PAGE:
One of the early 'flow' documents made at the start of the project:
Throughout any project I work on, one of my top priorities is to make sure any system implemented, or graphic I designed is up to 'studio-grade quality.' It is because of this fact that a majority of time spent with my projects come down to researching as much as I possibly can to keep up to date with industry standards. After actually beginning the development phase of my project I quickly realized that due to the scale of the project I would need to go back and rethink a fair amount of my systems to have it work properly. One of the most important features I realized I needed to account for was dynamic scalability. Due to the nature of the game, it was evident that I needed this game to be able to be played by any amount of people playing with any amount of consistency. That meant making nearly every aspect of the game something that would be able to be handled no matter how many times it was done.
Throughout Designing and Developing Monster-Codes, I have been able to spend time researching and developing new systems that I never thought I would at the start of the project. Some of the most prominent of these features are as follow:
Asset Bundling: When first importing the monsters that would be used for the game I quickly realized that the sheer size of them all would be far too much for a mobile app. Along with that being able to keep all 223 monsters continuously active to use them periodically ended up making the game unplayable on older devices that had less ram. The main push for change, however, ended up being the exported file size of the game. Initially with the monsters included in the build the APK file for Android came out to 250MB. Realizing that it was utterly unacceptable to have an APK of that size for a project like this I quickly went and began researching for a method of having assets such as my monsters downloaded AFTER the initial installation of the app similar to the mobile version of Hearthstone. After spending weeks researching, I had found something called asset bundling that allowed me to download packages of assets hosted by a web server and use them as containers to pull assets from them as needed. After spending another week trying to understand this system inside and out, I had finally successfully rewritten my game to work with this new system. By doing this not only did it make the application playable on any device due to no longer needing to keep all monster prefabs active consistently, but it also brought the build size down to 24MB.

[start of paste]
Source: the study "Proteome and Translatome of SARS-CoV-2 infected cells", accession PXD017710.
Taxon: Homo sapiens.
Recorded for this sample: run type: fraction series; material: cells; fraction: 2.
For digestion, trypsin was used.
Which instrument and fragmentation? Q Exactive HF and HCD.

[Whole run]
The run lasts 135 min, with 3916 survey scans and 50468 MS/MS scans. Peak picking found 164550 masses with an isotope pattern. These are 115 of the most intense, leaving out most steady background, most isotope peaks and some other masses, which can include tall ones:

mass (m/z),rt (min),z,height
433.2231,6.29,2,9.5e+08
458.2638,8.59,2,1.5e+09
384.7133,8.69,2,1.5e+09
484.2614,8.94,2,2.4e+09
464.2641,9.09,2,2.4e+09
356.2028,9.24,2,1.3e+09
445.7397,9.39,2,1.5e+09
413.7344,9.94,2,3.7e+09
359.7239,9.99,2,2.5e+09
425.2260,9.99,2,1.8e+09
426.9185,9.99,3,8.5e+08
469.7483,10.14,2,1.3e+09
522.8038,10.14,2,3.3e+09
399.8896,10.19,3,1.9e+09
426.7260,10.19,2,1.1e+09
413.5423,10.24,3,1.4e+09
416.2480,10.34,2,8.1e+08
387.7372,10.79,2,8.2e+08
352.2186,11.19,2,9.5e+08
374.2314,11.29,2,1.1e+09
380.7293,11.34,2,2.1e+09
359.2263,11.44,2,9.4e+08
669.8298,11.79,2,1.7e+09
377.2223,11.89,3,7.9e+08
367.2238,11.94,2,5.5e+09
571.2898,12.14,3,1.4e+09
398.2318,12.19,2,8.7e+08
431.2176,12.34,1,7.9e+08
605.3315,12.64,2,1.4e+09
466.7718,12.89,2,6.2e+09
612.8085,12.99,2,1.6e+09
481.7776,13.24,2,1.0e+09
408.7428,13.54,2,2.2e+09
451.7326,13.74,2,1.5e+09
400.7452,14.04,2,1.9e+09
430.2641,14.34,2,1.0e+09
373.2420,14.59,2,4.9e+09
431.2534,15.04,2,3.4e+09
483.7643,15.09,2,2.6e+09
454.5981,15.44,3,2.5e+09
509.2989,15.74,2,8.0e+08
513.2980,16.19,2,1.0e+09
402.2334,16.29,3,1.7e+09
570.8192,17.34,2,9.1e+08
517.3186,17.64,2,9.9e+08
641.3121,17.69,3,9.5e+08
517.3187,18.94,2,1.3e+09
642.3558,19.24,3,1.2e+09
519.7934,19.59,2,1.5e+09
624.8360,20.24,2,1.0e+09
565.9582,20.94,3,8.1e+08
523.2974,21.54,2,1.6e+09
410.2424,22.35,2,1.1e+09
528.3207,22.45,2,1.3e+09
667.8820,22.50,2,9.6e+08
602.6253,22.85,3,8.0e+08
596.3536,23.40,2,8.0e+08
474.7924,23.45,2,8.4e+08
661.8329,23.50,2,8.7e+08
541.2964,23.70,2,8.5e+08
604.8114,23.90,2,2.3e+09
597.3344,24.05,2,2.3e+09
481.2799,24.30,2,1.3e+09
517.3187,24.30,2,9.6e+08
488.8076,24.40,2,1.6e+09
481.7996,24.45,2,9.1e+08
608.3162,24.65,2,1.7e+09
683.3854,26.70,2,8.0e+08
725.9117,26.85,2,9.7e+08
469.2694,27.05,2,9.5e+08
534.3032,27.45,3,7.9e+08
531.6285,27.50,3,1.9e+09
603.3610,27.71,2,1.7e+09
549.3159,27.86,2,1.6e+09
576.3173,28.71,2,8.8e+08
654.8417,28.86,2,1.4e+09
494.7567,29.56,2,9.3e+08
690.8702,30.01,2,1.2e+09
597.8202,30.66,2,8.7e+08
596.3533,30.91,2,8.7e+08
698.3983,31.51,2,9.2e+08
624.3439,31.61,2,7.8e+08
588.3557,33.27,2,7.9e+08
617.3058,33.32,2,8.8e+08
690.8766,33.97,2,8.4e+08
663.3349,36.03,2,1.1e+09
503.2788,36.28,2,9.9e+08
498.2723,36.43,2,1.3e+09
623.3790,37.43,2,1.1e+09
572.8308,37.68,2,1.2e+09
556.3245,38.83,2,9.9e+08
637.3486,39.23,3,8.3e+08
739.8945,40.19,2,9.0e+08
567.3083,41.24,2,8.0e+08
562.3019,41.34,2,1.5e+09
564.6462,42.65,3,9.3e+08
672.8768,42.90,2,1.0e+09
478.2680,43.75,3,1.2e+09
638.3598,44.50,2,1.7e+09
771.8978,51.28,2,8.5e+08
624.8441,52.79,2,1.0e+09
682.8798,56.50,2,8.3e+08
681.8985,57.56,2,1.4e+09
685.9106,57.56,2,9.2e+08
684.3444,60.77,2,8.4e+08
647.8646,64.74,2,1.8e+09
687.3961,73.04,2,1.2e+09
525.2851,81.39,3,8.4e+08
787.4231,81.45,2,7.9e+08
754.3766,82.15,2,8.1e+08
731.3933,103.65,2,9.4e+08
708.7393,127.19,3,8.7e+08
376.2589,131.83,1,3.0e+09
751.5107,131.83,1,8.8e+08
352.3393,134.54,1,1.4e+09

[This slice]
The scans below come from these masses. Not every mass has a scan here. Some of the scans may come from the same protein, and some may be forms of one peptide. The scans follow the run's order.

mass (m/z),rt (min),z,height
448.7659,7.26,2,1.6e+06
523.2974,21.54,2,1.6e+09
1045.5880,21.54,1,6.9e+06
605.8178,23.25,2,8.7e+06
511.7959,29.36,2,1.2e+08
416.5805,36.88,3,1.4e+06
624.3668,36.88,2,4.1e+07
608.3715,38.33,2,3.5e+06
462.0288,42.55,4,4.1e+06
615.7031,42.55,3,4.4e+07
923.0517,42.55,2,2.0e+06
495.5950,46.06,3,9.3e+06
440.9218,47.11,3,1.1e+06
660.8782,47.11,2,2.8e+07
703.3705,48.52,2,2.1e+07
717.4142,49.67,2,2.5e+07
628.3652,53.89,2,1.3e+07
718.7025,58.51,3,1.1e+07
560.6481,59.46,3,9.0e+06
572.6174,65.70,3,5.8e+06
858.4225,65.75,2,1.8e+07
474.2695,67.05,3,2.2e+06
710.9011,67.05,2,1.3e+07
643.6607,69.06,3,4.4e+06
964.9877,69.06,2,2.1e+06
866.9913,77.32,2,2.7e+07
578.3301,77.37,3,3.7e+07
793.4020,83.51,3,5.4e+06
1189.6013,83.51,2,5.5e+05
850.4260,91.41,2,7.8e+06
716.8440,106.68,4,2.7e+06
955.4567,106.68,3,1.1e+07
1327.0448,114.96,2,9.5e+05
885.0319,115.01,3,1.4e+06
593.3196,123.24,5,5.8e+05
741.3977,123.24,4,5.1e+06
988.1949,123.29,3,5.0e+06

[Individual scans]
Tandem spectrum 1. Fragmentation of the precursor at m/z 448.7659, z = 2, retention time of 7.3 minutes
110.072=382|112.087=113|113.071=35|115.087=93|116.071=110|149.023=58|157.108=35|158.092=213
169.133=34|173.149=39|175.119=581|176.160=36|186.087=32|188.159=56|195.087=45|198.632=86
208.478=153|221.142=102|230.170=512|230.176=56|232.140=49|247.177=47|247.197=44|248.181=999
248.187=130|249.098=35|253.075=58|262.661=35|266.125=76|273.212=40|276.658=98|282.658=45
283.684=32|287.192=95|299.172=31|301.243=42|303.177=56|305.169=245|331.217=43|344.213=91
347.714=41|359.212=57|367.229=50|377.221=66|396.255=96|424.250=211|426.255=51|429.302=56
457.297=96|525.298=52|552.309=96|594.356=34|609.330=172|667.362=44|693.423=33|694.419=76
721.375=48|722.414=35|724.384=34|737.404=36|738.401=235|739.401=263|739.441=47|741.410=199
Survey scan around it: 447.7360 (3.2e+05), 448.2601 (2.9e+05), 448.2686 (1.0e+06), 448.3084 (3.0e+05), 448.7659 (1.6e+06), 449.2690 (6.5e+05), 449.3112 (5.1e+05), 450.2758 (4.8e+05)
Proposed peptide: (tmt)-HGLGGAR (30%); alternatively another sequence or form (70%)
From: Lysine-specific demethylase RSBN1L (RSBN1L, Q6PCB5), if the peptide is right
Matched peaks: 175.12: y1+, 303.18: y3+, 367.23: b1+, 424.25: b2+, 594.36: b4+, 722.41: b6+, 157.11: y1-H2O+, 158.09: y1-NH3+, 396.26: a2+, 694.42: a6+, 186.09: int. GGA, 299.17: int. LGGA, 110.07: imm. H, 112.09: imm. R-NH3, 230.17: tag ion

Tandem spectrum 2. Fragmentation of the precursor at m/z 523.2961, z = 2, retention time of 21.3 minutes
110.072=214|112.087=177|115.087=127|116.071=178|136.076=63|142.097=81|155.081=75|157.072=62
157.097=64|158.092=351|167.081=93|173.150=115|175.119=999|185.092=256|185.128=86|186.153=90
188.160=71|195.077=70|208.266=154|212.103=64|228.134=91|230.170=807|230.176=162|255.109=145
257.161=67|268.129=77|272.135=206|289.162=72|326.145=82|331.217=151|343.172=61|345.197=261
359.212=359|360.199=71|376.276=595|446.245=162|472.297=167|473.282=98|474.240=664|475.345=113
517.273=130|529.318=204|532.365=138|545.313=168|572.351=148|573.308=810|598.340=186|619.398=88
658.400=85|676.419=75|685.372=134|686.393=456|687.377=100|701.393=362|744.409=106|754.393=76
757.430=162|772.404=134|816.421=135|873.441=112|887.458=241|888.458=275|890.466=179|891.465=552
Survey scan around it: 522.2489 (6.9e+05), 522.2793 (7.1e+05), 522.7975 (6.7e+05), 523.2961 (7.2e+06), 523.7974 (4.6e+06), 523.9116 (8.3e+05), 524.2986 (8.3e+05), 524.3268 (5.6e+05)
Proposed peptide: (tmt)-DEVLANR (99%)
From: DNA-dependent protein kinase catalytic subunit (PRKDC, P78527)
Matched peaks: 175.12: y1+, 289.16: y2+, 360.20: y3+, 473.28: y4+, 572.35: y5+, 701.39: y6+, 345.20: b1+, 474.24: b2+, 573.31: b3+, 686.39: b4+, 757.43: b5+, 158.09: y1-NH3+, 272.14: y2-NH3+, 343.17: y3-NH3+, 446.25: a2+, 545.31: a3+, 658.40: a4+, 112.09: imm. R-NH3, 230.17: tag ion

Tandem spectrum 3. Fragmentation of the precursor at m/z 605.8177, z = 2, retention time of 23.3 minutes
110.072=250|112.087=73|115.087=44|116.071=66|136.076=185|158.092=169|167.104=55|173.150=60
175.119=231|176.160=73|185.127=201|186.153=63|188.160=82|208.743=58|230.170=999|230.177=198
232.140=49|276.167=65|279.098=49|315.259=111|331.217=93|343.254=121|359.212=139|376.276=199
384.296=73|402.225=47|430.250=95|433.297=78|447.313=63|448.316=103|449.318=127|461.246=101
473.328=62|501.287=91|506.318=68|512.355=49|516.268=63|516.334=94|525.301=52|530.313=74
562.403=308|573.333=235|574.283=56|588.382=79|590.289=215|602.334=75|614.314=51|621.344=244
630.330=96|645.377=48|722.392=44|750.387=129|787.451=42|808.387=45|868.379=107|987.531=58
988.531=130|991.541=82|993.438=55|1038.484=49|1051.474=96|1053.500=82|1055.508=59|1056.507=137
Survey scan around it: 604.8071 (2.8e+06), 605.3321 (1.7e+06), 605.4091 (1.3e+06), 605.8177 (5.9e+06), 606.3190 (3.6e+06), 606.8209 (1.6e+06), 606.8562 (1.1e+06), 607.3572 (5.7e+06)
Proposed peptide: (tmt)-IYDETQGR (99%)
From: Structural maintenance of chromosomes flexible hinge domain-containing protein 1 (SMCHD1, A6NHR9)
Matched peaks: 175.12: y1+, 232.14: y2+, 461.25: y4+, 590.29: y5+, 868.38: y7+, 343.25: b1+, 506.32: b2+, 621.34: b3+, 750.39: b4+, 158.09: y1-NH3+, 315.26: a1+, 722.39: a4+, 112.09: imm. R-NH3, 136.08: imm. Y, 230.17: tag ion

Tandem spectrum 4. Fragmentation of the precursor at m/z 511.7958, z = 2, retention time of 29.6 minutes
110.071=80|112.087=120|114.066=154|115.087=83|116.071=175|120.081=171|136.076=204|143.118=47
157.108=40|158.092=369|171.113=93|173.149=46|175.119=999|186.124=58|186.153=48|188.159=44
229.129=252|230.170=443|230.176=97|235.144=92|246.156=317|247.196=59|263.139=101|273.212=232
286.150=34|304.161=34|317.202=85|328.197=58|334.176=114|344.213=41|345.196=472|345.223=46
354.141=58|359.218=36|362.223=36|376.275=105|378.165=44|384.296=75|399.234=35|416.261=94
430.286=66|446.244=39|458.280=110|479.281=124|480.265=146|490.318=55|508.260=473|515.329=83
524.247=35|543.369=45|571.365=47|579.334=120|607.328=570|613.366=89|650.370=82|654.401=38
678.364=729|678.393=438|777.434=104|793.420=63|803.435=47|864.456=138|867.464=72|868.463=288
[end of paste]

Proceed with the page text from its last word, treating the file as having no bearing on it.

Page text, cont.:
Database Functionality & User Authentication: One of if not the most essential features for Monster-Codes is that your user data is stored on a database as opposed to locally. Spending time researching and implementing a working User authentication and database system to do this became one of the main focuses throughout the entire project. Eventually, I decided to go with a JSON structured database using Google Firebase for my asset bundle hosting, user authentication, and Database storage (temporarily).
Dynamically Scaling List: As stated previously, in 'Research & Development,' one of the biggest concerns with the application is the fact that the game could not have a limit towards how much a player can play the game. For that reason having an inventory system that would dynamically scale for the user based on variables (particularly the inventory) was very important. To do this, I decided, as opposed to using built-in systems, to write my own that would work exactly the way I had pictured. The system worked in a way that by having a specific tile that would always be located at the same point on the list (the Crafting Tile in the upper left), I would be able to instantiate prefabs following a specific pattern I wanted. After a certain amount of tiles are instantiated realizing that there would be no more room, it would then go and expand the size of the container to fit another row. Once that row was filled it would continue to repeat that step until all the tiles were created and able to fit on the screen space.Back